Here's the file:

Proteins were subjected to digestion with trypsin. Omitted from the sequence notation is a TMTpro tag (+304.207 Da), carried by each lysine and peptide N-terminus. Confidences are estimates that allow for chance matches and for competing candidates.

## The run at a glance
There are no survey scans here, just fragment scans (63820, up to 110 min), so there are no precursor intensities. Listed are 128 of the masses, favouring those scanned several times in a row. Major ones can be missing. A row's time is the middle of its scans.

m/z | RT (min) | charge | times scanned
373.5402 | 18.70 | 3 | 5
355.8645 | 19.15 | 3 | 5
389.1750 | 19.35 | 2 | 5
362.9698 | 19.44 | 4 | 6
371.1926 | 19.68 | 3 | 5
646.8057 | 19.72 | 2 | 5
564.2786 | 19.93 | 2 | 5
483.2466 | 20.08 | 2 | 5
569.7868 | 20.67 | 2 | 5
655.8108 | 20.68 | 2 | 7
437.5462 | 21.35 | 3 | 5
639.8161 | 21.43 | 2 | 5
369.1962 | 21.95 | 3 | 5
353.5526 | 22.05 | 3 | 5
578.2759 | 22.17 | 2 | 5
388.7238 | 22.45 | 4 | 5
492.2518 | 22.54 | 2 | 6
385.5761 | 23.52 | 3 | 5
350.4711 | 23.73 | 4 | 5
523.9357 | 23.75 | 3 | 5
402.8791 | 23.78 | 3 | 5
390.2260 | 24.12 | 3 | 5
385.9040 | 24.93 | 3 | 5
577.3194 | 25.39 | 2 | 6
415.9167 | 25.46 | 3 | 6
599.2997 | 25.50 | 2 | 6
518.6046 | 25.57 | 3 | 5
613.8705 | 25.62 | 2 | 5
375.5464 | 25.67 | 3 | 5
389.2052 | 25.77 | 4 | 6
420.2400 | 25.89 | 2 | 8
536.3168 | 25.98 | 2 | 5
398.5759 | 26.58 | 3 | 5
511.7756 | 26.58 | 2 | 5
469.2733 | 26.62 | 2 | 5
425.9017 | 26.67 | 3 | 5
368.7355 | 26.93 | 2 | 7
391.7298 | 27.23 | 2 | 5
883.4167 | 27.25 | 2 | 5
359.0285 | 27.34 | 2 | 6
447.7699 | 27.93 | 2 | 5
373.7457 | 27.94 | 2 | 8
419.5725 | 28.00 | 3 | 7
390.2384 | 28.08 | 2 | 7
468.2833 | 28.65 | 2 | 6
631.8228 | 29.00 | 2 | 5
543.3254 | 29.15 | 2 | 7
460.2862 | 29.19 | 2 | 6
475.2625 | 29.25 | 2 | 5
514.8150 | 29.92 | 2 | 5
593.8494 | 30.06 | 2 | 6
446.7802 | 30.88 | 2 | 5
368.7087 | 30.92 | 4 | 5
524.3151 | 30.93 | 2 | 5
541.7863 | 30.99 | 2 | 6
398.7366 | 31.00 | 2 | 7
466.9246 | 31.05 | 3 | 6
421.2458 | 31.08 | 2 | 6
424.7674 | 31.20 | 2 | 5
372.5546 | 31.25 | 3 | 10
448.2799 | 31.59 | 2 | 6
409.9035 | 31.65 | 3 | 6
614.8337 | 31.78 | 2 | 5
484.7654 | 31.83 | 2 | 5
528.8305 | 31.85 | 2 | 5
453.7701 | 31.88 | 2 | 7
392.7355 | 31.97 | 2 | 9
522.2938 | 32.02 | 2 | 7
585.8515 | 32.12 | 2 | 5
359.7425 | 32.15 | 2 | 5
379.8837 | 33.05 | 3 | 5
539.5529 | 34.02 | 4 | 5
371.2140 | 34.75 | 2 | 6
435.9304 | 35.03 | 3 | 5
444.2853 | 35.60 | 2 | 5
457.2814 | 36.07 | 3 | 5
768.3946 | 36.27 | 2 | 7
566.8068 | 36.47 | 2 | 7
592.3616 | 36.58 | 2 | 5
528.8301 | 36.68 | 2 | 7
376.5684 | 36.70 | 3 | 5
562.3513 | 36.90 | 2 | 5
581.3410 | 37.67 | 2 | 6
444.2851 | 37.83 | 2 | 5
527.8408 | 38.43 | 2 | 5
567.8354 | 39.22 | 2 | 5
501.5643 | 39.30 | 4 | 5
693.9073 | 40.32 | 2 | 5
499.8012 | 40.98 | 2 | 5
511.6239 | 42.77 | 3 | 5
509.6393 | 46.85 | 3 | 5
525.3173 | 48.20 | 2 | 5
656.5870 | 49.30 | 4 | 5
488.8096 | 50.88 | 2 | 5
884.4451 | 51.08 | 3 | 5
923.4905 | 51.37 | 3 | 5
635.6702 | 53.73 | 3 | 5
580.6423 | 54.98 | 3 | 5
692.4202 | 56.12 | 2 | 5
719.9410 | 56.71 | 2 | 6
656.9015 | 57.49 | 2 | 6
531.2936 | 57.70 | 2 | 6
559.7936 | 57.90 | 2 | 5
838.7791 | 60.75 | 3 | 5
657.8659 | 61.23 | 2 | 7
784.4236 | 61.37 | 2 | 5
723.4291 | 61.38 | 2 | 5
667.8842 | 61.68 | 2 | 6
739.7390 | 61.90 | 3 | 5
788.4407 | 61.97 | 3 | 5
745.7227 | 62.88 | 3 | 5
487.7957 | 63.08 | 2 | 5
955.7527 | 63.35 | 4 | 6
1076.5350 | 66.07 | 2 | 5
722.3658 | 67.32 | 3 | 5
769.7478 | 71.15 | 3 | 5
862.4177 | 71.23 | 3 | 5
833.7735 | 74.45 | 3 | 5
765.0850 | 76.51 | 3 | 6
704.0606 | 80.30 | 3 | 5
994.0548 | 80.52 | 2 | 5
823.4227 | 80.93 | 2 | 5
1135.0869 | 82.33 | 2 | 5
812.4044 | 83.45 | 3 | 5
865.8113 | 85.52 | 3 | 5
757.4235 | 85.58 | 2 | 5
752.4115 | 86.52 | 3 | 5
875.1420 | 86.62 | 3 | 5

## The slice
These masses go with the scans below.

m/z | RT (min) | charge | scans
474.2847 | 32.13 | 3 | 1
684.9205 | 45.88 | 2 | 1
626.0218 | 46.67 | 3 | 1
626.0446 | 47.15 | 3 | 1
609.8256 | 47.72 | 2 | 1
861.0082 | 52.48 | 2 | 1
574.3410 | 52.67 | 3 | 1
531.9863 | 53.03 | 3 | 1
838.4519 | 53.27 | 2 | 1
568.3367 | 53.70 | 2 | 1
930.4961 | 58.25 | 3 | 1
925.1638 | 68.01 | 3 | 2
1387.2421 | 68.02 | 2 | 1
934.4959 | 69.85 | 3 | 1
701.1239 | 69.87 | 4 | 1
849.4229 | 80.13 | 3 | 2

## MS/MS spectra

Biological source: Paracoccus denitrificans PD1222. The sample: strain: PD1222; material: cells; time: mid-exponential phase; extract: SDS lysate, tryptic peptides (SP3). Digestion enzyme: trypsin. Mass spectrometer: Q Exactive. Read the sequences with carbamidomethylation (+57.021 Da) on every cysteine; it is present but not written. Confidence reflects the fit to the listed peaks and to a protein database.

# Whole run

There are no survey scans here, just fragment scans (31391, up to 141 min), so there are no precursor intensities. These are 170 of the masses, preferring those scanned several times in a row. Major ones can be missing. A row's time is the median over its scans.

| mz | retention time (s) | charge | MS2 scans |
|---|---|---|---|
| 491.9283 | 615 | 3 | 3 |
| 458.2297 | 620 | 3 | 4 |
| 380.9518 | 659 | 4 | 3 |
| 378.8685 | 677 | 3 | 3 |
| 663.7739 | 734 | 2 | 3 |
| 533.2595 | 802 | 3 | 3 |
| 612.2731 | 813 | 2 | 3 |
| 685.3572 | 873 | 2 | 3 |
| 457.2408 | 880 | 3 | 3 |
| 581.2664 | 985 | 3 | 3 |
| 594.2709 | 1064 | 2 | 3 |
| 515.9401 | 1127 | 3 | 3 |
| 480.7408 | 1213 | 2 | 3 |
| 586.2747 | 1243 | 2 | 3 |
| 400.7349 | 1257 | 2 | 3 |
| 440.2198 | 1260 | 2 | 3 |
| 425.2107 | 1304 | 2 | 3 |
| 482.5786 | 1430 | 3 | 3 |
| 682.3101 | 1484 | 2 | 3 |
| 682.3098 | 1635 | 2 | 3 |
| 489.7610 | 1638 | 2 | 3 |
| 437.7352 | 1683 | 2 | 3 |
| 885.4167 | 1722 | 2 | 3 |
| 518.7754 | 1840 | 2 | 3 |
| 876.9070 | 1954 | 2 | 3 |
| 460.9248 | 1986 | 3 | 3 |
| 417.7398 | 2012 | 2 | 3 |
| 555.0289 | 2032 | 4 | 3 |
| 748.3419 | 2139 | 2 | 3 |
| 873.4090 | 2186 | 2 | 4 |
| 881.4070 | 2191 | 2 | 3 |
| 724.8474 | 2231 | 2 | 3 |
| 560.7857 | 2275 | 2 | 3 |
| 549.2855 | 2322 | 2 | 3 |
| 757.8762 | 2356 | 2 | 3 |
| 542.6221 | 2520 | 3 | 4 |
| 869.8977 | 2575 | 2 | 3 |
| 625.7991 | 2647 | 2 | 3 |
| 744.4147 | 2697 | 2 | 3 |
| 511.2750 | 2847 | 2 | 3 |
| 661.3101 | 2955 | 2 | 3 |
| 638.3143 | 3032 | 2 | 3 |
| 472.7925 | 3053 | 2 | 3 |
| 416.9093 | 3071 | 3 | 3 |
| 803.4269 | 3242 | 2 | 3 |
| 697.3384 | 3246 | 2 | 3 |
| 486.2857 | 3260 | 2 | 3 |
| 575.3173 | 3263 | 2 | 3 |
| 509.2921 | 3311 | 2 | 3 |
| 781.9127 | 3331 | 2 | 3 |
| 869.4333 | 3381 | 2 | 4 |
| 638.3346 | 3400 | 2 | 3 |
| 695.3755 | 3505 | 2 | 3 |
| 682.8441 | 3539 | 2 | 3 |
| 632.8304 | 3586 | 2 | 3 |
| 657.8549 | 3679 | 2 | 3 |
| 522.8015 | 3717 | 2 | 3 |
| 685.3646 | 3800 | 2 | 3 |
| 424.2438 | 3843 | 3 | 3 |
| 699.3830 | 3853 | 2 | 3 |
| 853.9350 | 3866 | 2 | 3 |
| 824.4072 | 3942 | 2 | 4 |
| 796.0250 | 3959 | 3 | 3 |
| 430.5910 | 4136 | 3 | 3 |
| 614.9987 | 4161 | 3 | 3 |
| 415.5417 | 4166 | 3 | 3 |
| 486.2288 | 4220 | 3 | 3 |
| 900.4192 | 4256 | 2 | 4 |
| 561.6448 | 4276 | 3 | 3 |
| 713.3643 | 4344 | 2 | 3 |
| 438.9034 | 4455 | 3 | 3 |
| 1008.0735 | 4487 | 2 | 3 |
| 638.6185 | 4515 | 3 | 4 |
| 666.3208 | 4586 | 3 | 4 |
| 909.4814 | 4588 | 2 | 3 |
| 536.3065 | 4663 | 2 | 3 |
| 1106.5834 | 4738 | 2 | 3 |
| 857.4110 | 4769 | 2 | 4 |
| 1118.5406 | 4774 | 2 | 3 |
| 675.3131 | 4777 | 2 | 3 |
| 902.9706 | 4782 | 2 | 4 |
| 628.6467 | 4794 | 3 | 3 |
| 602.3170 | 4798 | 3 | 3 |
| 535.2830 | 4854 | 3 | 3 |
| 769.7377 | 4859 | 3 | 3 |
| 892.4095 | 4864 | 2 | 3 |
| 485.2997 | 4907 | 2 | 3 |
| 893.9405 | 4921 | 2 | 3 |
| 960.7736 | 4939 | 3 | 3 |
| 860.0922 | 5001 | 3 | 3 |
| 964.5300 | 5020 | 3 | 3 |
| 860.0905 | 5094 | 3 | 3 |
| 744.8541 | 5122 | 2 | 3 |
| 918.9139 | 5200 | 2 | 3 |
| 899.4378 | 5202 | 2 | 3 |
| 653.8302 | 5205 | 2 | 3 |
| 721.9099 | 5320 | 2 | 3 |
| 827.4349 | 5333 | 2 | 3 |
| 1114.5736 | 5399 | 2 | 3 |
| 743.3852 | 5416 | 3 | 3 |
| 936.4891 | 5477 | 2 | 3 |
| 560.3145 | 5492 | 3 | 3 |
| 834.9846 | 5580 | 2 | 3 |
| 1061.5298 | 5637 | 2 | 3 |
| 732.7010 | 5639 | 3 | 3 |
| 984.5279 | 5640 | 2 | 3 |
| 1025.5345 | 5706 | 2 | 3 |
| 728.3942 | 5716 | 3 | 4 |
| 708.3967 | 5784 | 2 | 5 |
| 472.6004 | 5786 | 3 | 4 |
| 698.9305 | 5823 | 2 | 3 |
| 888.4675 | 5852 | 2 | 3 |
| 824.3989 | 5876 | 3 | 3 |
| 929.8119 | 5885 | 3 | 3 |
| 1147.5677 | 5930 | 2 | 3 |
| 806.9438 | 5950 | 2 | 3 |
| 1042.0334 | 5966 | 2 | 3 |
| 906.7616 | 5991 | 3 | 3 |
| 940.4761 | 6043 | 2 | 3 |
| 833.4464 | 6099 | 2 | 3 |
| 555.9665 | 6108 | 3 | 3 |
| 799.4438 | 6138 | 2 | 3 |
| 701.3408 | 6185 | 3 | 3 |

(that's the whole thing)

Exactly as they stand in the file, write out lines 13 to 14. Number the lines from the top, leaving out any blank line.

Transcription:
569.7868 | 20.67 | 2 | 5
655.8108 | 20.68 | 2 | 7